• Two flagpoles, the Australian national flag is placed left (position of honour), the SES flag on the right;
  • The flag should not be flown upside down even as a signal of distress.

 When Carrying a flag in Procession the following should apply:

  • The national flag should be the lead flag in a single file, the state flag and then the SES flag will then follow;
  • In line abreast, the national flag on left (when looking at flag bearers), the state flag and then the SES flag will then follow;
  • When the flag is being raised, lowered or carried in a parade or review, all present should face the flag and remain silent;

When Flying a Flag at Half Mast, the following should apply:

  • Usually flags should be flown with their top corners hard to the top of the flagstaff. However on occasions, flags are flown at half mast position as a sign or mourning. On such occasions a directive is usually issued by the authorities;
  • The flag should be brought to the half mast position first by raising it to the top of the mast and then immediately lowering it to about one third of the distance down from the top of the flagpole. It should be raised again to the top before being lowered ceremoniously for the day;
  • National/State flags are officially flown at half mast on accessions of death of the Sovereign, death of a member of Royal Family, Prime Minister, former Prime Minister, Governor General or former Governor General, head of foreign state or distinguished Australian citizen on the day of the funeral.
  • When the SES flag is flown at half mast for a SES person, the Australian flag should remain at full-mast;
  • A flag should not be flown at half mast at night whether or not the flag is illuminated.

 Other protocols that should be followed include:

  • If used on a casket, the top left (first quarter / upper hoist / canton) of the flag is to be placed over the left shoulder of the body. Do not lower the flag into the grave;
  • The flag should always be used in a dignified manner and be reproduced completely and accurately;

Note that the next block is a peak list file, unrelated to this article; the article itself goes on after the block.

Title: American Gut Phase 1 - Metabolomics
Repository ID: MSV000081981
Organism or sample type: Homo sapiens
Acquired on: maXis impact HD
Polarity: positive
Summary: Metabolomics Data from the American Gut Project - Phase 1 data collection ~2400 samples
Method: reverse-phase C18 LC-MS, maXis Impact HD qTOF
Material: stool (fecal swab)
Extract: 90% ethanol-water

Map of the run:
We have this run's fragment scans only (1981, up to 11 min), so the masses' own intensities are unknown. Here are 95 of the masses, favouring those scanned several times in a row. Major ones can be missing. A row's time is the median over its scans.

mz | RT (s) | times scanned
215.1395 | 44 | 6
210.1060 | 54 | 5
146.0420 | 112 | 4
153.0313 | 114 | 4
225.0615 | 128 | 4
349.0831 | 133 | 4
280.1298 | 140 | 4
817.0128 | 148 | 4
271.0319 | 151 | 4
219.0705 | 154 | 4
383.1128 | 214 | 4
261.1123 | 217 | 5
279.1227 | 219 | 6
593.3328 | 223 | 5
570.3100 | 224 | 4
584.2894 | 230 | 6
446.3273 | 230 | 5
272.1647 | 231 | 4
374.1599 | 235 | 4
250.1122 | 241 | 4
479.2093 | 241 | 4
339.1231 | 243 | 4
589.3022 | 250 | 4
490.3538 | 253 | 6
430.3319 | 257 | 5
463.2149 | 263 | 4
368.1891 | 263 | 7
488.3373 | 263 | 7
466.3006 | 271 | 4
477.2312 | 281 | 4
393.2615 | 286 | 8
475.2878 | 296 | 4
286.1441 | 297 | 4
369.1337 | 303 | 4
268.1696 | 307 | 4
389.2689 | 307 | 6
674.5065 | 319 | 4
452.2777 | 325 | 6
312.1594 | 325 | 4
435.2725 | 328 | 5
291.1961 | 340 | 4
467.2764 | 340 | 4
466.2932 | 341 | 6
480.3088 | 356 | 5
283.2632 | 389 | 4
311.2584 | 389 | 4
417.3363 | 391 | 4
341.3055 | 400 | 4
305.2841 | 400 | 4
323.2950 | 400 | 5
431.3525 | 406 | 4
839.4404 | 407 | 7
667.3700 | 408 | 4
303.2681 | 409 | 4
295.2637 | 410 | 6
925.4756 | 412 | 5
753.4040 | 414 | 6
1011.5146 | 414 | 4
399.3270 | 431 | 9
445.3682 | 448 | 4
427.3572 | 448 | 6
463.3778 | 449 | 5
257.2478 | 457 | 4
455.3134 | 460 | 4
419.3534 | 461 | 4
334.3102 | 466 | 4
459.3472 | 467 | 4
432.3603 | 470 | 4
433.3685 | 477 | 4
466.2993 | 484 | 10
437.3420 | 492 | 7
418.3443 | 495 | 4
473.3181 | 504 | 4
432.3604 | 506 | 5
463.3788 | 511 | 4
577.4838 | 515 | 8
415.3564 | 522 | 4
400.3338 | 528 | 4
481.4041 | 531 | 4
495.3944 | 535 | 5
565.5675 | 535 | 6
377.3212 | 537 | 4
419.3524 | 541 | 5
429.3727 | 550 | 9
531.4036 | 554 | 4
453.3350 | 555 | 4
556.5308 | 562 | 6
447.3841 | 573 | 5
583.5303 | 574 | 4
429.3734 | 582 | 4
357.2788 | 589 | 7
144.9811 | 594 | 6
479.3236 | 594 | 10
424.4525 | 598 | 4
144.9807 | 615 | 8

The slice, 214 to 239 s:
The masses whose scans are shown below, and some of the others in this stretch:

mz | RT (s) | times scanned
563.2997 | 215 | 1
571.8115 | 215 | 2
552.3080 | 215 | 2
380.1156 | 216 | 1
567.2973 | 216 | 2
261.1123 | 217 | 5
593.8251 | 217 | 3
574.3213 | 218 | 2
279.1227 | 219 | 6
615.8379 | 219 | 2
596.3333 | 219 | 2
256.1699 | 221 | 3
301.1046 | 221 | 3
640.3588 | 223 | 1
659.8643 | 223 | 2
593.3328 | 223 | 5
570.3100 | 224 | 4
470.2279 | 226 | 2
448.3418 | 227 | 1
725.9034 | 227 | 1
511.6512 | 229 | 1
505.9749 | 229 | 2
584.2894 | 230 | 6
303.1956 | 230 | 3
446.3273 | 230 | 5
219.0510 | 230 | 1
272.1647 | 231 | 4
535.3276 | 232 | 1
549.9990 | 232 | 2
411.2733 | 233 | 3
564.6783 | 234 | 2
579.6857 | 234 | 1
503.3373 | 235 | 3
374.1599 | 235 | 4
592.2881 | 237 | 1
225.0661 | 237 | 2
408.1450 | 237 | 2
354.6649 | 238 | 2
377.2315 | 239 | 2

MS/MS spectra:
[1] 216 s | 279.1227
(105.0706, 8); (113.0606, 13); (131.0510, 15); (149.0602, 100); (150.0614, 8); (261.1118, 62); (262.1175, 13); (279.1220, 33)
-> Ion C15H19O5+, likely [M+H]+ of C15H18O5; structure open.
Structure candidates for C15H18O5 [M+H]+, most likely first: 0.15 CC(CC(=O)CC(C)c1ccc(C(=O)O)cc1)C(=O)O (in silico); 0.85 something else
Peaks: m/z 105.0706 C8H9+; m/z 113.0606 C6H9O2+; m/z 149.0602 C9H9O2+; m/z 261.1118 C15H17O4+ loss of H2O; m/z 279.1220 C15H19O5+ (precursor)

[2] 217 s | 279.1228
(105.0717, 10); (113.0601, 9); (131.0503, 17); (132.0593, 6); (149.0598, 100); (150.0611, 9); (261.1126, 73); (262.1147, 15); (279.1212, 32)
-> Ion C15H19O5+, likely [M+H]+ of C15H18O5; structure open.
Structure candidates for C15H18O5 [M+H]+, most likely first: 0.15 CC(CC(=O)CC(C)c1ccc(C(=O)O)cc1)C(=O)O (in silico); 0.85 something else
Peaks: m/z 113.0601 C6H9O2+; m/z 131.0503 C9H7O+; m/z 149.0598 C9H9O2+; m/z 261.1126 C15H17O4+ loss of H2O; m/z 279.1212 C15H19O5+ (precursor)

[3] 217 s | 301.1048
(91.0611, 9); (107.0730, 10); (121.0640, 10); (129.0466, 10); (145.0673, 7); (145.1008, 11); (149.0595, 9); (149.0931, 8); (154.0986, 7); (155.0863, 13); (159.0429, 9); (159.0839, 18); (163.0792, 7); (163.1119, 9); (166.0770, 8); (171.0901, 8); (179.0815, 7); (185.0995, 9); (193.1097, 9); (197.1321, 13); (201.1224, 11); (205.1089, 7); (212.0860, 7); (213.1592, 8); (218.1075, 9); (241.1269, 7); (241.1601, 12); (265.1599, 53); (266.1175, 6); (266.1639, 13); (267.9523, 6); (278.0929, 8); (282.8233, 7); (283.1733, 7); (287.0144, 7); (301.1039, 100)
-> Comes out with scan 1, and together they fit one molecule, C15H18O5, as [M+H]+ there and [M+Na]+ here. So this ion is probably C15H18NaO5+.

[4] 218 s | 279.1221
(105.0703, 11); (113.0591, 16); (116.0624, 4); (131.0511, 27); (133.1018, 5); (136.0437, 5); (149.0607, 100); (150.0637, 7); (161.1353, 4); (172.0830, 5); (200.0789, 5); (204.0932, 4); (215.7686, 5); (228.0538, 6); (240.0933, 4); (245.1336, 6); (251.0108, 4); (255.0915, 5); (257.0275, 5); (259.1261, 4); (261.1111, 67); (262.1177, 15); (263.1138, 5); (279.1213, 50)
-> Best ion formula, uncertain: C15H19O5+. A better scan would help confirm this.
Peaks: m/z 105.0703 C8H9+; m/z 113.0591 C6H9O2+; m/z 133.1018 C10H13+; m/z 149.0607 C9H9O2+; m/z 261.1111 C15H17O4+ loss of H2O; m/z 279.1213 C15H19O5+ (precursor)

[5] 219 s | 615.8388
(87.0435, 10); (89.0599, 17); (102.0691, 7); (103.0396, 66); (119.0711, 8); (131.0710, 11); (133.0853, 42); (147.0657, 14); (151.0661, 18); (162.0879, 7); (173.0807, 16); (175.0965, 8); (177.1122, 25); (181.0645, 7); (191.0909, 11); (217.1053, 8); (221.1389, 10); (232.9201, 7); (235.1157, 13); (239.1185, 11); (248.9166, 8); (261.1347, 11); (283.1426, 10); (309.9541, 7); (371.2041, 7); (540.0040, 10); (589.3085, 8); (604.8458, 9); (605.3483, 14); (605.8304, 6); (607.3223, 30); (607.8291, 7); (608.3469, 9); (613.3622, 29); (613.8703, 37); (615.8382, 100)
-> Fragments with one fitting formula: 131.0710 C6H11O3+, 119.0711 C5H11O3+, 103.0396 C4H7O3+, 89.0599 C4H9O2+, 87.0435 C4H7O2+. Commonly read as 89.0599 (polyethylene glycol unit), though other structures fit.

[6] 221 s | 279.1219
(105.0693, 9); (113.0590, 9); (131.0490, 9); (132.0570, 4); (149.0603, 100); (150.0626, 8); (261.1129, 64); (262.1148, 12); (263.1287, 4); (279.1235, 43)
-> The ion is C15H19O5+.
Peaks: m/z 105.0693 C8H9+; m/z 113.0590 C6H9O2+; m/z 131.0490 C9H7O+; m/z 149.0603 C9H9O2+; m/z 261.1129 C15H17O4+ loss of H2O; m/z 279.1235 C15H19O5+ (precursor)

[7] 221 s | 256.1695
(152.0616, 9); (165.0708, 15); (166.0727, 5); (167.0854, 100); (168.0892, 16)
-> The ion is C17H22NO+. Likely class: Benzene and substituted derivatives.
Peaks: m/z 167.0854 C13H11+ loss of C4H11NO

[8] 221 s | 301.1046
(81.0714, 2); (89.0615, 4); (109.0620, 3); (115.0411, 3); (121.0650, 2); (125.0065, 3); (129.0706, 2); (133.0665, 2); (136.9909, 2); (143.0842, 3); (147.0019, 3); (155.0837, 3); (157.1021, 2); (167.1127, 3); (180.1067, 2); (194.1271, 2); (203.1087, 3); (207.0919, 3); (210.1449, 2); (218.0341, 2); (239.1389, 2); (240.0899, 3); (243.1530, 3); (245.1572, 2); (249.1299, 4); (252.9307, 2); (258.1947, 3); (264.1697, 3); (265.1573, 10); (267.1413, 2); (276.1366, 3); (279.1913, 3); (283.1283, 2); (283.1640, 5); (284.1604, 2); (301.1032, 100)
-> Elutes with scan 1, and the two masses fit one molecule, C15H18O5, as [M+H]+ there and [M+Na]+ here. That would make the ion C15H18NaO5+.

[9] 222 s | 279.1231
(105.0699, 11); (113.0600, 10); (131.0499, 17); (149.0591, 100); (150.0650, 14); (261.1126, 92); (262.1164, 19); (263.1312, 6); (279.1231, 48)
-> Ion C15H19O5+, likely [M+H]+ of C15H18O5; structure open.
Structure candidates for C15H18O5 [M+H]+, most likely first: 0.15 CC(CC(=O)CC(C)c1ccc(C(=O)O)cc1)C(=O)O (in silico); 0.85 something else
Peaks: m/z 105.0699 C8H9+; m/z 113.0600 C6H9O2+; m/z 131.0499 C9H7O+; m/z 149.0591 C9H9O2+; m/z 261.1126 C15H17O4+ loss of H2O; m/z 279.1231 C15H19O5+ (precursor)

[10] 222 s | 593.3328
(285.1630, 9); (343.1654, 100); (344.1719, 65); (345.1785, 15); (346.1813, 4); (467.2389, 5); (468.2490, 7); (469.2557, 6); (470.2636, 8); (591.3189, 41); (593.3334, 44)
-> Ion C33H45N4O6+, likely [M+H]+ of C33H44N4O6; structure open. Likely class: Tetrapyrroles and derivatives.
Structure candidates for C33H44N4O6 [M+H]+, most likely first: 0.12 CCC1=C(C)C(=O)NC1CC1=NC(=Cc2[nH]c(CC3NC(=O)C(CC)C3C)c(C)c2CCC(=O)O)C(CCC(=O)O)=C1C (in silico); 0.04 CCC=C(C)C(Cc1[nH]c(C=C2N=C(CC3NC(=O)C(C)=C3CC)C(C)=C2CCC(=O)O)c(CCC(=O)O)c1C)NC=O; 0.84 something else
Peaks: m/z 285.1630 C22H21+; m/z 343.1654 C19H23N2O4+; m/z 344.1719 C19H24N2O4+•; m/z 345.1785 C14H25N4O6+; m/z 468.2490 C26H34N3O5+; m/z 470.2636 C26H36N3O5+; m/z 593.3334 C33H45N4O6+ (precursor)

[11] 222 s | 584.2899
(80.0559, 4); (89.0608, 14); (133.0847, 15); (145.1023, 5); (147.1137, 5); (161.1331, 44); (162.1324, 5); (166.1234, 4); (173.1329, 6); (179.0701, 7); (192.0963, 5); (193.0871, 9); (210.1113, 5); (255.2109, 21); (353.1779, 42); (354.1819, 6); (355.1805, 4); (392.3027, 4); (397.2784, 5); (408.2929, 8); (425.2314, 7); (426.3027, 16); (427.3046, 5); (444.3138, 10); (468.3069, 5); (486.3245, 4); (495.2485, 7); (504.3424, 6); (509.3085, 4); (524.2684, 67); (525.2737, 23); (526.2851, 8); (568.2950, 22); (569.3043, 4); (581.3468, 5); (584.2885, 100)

• The flag should not be defaced by over printing with words or illustration;
  • The flag should not be covered by other objects in displays;
  • All symbolic parts of the flag should be identifiable.

 Additional considerations when flying flags in association of other DFES services. The following should be followed:

  • The SES flag is no lesser a flag than any of the other services; however precedence should be given in accordance Australian national flag protocol.
  • Basically, a heralded flag is one that has had approval to use (copy) portions of national/state flag in its design, such as the use of Union Jack. An example of precedence is - National flag, the State flag, any Heralded* flag and then the SES flag.
  • The protocols of flying a flag should comply with Australian National Flag protocols- http://www.itsanhonour.gov.au/symbols/flag.cfm#precedence
  • If the SES flag is to flown the company of Aboriginal/Torres Strait Island flag, then Australian national flag protocol is to apply;
  • An acceptable precedence for DFES emergency service divisions flags, that has been used in the past, is National flag, the State flag, Aboriginal/Torres Strait Island flag, Fire &Rescue Service flag, Bush Fire Service Flag, the State Emergency Service flag, Volunteer Marine Rescue Service flag.

Ratified by the SESVA Committee on the 01/07/2013